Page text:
Kenneth Cohen

Acquiring Humility

The Messilat Yesharim describes humility as one of the highest character traits that a person can possess.

The author, Rav Moshe Chaim Lutzatto, gives directions as to how to achieve true humility. He breaks this down into two major areas. There is Anava, (Hebrew for humility) in outlook and Anava in conduct, which is a humble manner of behavior.

Anava in outlook reminds a person of his own deficiencies. Every person has limited talents, and he is expected to use those talents to the best of his ability. He must remind himself of the lowly state of earthly creatures. And also be reminded the puniness of our accomplishments compared to earlier generations.

Anava in conduct consists of humble comportment in four areas: generally behaving in an unassuming manner-in one’s manner of speech, walking, and similar things. Tolerating insults shows humility, as does fleeing from honor. And finally, the humble person is careful to treat everyone with respect.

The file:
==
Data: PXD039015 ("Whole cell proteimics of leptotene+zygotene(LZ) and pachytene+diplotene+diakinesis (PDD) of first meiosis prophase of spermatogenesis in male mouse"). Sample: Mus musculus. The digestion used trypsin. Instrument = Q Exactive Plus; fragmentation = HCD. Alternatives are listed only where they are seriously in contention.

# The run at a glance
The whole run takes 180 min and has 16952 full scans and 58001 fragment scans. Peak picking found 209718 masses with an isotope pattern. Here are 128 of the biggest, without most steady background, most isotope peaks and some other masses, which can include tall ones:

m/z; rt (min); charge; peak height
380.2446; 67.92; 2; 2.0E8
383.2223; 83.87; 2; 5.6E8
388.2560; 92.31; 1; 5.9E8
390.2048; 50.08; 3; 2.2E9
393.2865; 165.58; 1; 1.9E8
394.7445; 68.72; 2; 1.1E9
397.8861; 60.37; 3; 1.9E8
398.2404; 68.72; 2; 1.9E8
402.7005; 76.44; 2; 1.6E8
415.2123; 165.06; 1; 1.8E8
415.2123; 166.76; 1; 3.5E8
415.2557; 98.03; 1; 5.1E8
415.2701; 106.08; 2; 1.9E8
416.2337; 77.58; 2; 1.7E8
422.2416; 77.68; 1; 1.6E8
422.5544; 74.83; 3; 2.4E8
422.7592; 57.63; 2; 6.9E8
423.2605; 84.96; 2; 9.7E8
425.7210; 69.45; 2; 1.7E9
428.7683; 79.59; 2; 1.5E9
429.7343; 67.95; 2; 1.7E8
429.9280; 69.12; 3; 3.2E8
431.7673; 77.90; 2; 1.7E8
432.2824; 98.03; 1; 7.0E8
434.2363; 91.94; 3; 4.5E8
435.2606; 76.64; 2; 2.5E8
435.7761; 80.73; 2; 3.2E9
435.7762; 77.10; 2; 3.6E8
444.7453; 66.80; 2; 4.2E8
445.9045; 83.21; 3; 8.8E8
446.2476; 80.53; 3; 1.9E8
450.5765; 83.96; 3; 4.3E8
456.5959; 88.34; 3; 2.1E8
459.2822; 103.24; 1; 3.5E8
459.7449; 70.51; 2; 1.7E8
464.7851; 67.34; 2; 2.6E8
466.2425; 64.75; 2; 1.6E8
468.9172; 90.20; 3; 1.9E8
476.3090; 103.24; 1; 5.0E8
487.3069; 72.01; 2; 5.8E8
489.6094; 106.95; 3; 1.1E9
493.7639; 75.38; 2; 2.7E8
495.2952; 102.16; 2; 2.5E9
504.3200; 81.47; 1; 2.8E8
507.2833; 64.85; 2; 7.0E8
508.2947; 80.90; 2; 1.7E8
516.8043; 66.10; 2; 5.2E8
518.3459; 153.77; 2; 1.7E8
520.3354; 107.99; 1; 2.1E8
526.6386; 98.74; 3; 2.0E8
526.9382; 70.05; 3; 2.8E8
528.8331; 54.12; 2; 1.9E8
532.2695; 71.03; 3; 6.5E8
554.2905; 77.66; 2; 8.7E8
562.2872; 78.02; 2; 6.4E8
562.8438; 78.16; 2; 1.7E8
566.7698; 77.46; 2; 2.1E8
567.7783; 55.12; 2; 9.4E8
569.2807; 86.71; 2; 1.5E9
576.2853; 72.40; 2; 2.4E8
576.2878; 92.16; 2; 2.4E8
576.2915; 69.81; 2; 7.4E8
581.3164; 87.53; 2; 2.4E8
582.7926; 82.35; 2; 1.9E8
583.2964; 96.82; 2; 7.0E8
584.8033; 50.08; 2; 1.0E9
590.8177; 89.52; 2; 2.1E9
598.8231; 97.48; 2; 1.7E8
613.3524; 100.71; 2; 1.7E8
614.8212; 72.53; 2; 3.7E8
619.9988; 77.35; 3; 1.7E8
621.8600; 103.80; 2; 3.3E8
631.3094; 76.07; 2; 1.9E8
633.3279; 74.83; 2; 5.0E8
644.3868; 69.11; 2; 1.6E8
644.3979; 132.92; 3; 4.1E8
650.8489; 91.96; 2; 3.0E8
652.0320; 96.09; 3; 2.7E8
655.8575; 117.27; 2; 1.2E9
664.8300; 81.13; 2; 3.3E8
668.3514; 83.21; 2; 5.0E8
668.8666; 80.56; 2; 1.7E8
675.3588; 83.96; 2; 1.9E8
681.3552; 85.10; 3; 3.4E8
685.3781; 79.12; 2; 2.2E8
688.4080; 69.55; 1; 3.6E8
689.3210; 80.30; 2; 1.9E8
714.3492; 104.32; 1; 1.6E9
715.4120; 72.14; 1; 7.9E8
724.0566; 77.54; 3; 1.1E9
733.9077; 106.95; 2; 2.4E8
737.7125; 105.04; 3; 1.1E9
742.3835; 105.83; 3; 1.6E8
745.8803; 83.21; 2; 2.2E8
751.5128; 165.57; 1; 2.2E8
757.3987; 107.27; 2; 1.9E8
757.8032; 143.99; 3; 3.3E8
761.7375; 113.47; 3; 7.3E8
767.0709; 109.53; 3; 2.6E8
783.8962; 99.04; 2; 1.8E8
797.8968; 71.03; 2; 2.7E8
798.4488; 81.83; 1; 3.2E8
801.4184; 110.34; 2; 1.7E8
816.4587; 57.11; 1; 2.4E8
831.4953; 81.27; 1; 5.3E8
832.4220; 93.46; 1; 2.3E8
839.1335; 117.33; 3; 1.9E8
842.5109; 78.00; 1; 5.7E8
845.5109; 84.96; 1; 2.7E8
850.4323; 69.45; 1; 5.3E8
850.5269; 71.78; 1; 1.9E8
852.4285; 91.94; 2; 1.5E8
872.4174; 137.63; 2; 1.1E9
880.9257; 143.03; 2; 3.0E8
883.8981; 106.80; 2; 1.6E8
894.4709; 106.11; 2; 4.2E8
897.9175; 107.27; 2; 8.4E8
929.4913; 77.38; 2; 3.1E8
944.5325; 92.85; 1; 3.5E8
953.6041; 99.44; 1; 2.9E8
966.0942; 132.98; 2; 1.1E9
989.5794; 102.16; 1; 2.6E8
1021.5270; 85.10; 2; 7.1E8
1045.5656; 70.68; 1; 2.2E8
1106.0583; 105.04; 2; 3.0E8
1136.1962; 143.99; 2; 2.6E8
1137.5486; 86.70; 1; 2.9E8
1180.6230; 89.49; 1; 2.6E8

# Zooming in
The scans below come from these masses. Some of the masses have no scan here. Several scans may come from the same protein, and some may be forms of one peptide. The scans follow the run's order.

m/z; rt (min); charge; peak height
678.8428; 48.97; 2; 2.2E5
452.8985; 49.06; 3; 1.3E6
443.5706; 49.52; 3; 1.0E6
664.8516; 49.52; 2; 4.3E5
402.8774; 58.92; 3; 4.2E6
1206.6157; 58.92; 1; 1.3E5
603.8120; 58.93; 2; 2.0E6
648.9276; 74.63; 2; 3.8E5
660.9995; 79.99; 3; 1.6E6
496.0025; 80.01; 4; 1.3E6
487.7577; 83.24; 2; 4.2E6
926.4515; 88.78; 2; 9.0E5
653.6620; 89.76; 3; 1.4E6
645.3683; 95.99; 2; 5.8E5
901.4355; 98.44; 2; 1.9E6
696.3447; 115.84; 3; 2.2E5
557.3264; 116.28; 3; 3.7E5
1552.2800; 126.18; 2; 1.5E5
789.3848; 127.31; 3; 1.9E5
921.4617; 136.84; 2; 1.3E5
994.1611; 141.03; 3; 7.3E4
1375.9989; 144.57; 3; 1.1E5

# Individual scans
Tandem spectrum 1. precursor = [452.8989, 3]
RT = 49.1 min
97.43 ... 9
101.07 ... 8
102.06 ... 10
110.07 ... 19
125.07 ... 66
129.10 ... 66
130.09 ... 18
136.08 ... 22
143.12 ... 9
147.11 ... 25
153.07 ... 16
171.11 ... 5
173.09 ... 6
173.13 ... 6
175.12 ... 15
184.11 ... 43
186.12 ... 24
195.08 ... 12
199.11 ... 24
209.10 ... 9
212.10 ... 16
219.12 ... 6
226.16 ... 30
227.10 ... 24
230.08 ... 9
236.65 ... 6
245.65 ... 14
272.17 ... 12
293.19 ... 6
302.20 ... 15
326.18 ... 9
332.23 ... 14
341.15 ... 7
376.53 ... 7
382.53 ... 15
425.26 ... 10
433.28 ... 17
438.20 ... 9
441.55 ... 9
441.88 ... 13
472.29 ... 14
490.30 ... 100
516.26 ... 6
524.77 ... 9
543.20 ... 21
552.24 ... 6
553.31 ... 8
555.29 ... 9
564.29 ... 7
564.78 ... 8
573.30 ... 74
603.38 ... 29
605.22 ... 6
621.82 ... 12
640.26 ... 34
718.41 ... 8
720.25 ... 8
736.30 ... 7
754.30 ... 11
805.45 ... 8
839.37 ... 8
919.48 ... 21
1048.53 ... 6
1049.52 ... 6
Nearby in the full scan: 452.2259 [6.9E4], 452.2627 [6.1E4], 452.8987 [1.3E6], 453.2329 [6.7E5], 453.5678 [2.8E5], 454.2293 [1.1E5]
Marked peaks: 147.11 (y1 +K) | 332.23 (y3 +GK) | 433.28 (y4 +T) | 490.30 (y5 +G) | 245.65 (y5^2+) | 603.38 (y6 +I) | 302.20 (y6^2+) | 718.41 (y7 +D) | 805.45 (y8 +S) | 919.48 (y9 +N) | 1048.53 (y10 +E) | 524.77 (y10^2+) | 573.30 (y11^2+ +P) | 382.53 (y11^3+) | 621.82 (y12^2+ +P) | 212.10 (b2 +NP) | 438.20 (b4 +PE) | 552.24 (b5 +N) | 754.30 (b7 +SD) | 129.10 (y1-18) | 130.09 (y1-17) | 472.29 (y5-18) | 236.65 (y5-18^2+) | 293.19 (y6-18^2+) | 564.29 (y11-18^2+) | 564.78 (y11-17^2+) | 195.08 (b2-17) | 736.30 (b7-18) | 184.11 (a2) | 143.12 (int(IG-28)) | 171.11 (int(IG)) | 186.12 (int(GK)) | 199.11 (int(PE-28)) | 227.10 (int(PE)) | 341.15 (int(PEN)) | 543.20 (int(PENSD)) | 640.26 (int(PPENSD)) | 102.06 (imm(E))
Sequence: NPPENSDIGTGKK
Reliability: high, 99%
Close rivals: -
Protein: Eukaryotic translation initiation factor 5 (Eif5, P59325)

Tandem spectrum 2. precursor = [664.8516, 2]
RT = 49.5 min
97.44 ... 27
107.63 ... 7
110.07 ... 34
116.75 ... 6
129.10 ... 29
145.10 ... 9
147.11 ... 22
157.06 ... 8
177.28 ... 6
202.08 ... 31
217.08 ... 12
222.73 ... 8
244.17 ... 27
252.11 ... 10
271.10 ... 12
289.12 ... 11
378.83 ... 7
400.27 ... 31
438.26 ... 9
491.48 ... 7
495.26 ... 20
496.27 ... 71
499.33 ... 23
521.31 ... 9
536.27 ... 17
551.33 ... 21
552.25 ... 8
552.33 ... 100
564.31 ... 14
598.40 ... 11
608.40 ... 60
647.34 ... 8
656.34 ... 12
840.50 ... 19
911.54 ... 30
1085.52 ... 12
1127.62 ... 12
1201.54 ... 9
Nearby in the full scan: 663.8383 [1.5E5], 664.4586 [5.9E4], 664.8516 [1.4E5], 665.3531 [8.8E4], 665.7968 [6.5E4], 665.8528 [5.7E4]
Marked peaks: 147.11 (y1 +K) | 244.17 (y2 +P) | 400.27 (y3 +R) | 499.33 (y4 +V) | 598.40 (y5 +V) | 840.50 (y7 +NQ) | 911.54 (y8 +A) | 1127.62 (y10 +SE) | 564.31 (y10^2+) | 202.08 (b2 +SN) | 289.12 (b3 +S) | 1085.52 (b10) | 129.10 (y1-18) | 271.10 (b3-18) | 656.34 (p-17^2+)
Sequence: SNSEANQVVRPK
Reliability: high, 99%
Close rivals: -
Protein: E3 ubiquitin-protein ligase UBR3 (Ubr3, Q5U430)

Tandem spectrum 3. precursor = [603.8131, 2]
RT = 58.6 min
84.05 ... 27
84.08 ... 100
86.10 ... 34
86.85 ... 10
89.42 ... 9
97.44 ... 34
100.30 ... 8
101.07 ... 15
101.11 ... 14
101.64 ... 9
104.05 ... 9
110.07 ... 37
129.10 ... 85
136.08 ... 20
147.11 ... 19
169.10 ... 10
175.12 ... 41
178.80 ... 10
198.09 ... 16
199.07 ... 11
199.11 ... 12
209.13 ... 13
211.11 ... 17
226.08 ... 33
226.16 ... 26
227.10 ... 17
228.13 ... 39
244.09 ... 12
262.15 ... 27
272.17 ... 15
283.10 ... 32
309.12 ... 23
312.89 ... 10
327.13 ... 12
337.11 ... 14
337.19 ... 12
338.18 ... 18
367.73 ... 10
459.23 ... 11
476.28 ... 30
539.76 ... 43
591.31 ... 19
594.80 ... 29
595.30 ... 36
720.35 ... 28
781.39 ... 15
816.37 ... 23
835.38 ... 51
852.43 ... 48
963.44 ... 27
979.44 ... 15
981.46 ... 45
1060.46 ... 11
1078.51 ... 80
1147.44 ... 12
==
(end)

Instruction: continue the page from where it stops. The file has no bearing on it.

These are some of the tips given in Messilat Yesharim. It also that we never forget our own mortality and vulnerability.

We must remember that greatness and true humility go together. The greater the person, the more humble he is. And this is exactly why Moshe Rabbeinu was the greatest person whoever lived.

About the Author
Rabbi Cohen has been a Torah instructor at Machon Meir, Jerusalem, for over twenty years while also teaching a Talmud class in the Shtieblach of Old Katamon. Before coming to Israel, he was the founding rabbi of Young Israel of Century City, Los Angeles. He recently published a series of Hebrew language-learning apps, which are available at